Thanks to some very competitive exchange prices for day trading, the high frequency trading (HFT) community has started to set up shop in Brazil. Current estimates suggest that 5% of trades on the stock exchange BM&FBOVESPA can be attributed to high frequency traders and, with a policy in place to attract more, that number is set to increase.
The jury is still out about the benefits that HFT brings to any market. Its proponents will argue that high frequency traders provide what amounts to a market-making activity that creates valuable liquidity, and has been credited with reducing bid/ask spreads and making markets more efficient for everyone.
On the other hand, HFT firms are not obliged to always make liquidity available and so have been criticised for pulling out of markets when conditions are volatile. The naysayers point to the dramatic fluctuations in price in the US, and lay the mini-crashes firmly at the feet of high frequency traders.
But it’s not clear whether this is a case of causation or correlation. The more likely culprit is not HFT per se, but naked access (which is now in the process of being banned in the US) and the more general failure in some quarters to manage pre-trade risk. It is here that Brazil, as a later adopter and long-time observer of the HFT phenomenon elsewhere, has a distinct advantage.
From the outset, the Comissão de Valores Mobiliários (CVM) has put robust pre-trade risk checking requirements in place, and has never allowed naked access. It has encouraged the exchange to put circuit breakers in place to limit the contagion of risky trading activities. And it has specified a number of risk checks that must be performed pre-trade, and applied different parameters according to the liquidity of the stocks concerned.
Direct Market Access
The more pertinent question in Brazil therefore is not what checks should be carried out, but where and by whom. The country has four distinct direct market access (DMA) categories. In the first category (DMA 1), buy-side clients use their broker’s existing connectivity to the exchange. In the second (DMA 2), which is more of a distribution model, buy-side firms use an authorised provider to access the exchange, which allows them to maintain a roster of competitive brokers. However, both of these models place the burden of responsibility for checking, configuring and controlling their clients’ limits with the broker. In both cases, the checks performed by the broker must mimic those conducted at the exchange.
In contrast, the third and fourth categories, where buy-side firms connect directly using their own infrastructure (DMA 3), or work on a fully co-located basis (DMA 4), the exchange provides the pre-trade risk control tool themselves. These are the areas that have traditionally been of concern, as the client order goes direct to the exchange without the broker intervening. HFT falls in the DMA 4 category. Increasingly, firms are opting for proximity hosting over co-location which is closer to a DMA 1 or DMA 2 scenario because it uses a broker data centre. Consequently the responsibility for pre-trade risk checks shifts back to the broker.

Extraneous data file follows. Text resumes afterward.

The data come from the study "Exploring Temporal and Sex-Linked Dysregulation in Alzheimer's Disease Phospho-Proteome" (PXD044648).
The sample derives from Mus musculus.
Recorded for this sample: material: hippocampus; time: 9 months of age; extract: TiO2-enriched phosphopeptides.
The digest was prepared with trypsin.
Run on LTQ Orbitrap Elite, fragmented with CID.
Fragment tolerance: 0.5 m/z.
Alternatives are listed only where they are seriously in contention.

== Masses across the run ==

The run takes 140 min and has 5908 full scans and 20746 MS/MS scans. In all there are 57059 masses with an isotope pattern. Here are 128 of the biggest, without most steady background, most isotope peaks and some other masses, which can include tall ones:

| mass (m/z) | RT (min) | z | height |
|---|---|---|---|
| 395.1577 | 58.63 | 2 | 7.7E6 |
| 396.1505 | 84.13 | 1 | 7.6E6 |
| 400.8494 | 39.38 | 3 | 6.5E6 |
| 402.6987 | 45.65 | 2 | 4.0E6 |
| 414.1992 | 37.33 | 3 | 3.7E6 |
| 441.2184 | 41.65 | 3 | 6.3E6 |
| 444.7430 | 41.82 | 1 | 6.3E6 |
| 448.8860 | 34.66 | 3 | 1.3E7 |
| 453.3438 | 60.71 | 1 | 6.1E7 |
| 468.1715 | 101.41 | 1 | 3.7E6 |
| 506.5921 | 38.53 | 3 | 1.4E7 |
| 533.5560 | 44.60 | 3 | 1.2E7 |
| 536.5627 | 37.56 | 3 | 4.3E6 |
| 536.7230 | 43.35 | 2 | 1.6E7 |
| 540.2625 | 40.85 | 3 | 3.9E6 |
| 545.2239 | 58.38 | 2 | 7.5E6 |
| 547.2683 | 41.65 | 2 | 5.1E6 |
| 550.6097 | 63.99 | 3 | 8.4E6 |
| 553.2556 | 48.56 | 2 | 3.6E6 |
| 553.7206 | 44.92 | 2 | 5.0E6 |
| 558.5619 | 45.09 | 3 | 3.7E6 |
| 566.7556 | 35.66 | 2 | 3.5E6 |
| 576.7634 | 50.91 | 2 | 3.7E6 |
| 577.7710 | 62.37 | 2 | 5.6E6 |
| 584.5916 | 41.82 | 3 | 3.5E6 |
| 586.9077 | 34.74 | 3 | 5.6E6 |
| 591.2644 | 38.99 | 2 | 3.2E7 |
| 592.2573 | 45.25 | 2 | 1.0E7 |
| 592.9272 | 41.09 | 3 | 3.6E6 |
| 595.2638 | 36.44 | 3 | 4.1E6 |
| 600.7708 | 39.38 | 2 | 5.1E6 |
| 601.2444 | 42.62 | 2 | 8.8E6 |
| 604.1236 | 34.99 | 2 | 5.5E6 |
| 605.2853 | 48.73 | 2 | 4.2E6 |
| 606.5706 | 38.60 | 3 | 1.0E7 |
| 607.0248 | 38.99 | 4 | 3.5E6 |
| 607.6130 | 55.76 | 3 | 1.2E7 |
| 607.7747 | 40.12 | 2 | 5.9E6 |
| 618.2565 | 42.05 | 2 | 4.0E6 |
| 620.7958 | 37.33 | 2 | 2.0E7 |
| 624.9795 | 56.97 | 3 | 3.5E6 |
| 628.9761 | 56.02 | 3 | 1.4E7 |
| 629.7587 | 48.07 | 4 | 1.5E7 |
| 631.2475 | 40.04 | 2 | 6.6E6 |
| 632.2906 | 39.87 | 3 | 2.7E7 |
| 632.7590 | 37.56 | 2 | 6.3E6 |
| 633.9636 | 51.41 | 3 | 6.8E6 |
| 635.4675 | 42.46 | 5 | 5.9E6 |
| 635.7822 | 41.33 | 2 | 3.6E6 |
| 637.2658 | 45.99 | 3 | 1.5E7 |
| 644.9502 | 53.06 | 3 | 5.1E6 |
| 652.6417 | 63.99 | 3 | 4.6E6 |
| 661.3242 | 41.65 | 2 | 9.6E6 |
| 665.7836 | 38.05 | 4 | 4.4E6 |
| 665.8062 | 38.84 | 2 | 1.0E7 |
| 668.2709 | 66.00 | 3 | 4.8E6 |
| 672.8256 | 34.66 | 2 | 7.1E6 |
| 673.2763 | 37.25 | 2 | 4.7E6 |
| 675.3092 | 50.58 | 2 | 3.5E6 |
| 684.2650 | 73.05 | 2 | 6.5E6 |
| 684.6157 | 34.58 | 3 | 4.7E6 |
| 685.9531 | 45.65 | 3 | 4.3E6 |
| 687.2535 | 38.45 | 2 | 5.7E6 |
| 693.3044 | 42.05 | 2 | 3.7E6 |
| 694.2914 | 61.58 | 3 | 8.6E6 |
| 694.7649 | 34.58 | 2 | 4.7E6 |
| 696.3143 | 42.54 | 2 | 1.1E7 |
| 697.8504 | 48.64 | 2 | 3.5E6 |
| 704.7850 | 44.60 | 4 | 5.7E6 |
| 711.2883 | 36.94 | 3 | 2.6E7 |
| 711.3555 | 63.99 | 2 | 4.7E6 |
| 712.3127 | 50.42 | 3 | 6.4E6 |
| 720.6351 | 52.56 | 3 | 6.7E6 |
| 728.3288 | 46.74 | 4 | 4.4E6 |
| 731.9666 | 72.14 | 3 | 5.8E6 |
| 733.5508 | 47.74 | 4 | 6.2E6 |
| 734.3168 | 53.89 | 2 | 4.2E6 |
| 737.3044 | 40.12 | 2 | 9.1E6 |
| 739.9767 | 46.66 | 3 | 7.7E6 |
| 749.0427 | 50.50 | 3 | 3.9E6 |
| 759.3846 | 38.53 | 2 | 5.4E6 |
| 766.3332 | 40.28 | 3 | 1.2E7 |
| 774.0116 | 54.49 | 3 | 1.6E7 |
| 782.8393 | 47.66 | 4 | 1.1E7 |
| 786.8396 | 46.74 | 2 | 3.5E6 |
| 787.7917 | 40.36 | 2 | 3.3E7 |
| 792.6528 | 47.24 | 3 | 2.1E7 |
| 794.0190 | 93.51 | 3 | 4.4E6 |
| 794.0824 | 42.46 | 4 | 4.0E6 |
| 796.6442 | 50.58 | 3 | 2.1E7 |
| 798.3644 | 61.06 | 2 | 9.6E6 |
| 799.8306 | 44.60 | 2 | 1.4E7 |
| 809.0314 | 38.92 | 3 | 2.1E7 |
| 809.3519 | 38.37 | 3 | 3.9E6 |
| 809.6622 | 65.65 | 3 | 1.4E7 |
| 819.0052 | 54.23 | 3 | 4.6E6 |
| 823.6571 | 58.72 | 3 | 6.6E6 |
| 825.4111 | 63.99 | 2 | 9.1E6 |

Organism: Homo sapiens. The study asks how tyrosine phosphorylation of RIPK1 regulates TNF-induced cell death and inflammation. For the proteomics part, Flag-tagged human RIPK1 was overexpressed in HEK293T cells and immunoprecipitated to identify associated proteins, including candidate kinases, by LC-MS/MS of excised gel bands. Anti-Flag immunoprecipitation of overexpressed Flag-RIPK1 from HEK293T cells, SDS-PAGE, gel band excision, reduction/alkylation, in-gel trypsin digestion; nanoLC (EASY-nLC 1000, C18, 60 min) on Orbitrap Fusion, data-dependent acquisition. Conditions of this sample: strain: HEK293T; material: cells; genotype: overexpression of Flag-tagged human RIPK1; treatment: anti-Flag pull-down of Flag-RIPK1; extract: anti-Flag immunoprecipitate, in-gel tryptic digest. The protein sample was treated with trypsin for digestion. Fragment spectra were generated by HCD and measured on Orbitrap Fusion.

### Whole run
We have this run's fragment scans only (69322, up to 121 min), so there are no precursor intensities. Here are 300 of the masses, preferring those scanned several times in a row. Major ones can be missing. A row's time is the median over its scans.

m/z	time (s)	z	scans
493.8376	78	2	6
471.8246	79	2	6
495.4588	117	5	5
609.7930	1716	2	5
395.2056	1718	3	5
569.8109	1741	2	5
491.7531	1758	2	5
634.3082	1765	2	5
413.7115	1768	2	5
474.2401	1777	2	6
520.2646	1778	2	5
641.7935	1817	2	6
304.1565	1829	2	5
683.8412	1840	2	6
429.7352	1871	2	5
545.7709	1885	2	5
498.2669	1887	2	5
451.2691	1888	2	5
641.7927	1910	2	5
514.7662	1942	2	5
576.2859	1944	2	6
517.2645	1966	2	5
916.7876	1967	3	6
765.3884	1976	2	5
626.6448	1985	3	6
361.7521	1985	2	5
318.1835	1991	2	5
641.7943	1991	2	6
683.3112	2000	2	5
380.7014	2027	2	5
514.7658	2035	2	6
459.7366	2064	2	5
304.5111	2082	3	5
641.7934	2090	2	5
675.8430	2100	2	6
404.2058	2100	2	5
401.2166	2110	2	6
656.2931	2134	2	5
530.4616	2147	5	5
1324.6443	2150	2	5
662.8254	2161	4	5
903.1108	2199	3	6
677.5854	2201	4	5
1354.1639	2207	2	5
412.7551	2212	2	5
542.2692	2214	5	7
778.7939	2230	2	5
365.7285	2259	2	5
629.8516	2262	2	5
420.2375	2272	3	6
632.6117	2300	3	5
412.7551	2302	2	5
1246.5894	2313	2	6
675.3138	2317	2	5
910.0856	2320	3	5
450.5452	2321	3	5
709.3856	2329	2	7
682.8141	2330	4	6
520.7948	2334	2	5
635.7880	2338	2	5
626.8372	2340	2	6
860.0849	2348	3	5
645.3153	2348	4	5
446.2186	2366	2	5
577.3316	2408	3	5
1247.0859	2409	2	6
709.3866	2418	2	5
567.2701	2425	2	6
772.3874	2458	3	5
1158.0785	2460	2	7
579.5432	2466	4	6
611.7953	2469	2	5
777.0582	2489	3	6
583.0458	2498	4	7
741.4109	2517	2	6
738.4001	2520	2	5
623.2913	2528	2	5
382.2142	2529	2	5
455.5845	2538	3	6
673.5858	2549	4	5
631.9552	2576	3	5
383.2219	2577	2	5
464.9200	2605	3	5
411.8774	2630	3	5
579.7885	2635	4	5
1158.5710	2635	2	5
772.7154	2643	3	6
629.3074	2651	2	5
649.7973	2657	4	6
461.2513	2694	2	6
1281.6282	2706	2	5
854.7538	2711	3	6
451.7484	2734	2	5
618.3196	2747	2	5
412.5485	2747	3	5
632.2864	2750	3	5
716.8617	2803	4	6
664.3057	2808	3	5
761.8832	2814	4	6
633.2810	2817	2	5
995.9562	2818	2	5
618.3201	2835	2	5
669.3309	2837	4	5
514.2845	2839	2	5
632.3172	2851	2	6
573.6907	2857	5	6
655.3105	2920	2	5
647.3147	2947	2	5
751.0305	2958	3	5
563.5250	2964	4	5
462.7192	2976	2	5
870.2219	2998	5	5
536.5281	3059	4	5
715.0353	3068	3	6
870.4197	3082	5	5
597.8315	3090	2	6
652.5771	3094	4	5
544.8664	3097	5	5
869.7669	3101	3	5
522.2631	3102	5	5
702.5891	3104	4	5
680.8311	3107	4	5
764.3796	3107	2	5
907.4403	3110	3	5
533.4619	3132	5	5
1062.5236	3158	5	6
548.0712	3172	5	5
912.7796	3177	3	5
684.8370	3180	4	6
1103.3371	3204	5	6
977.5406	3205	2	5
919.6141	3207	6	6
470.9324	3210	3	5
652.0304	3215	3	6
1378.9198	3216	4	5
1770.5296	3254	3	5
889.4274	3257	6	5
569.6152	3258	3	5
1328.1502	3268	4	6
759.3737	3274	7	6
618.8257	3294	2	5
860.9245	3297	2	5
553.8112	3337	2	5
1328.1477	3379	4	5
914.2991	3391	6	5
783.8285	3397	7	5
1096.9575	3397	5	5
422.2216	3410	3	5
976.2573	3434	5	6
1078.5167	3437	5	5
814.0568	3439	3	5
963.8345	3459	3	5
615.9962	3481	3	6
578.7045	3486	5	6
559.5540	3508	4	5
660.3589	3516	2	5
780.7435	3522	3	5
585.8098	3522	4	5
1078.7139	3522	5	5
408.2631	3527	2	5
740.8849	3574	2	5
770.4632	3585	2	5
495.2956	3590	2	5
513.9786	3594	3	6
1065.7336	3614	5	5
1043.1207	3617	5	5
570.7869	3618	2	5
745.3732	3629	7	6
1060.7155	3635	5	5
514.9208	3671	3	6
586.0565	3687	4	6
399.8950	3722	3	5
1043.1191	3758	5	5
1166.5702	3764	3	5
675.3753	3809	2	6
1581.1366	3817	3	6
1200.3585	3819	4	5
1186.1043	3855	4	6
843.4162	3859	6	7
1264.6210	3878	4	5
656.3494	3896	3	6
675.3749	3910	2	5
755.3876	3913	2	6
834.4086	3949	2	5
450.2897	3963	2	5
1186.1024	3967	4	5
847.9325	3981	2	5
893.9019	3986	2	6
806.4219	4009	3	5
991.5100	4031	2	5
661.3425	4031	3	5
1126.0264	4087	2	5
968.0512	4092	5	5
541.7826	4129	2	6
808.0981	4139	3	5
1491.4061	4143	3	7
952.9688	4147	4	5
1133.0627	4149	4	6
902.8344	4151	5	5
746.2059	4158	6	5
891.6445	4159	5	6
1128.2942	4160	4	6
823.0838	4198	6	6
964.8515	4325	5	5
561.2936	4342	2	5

The question here is which method is preferable in this rapidly changing environment. The exchange will argue that by performing risk checks itself it creates a fair playing field since all players are working with the same level of latency. On the other hand, brokers point out that this is a valid source of competitive advantage and they need to have more control over their clients’ risk parameters.
The debate is ongoing, but what seems clear is that there is also a degree of future-proofing to be gained from broker-level risk checking. Certainly it enables brokers to apply broader risk checks on top of those mandated by the CVM, and to take control of their own risk parameters both at a client and individual order level. What’s more, it enables brokers to co-mingle equity and derivative risk checks at a firm level, which is a significant advantage.
Most importantly, brokers can conduct risk checks over multiple venues, which is an essential feature in a fragmented market. With BATS openly discussing a potential launch in Brazil, and several other consortiums in play, this will be the critical issue, not just for the HFT community but for all other players in the Brazilian market. The potential for changing the risk equation in this marketplace is enormous and the debate around the best solution will continue to rage.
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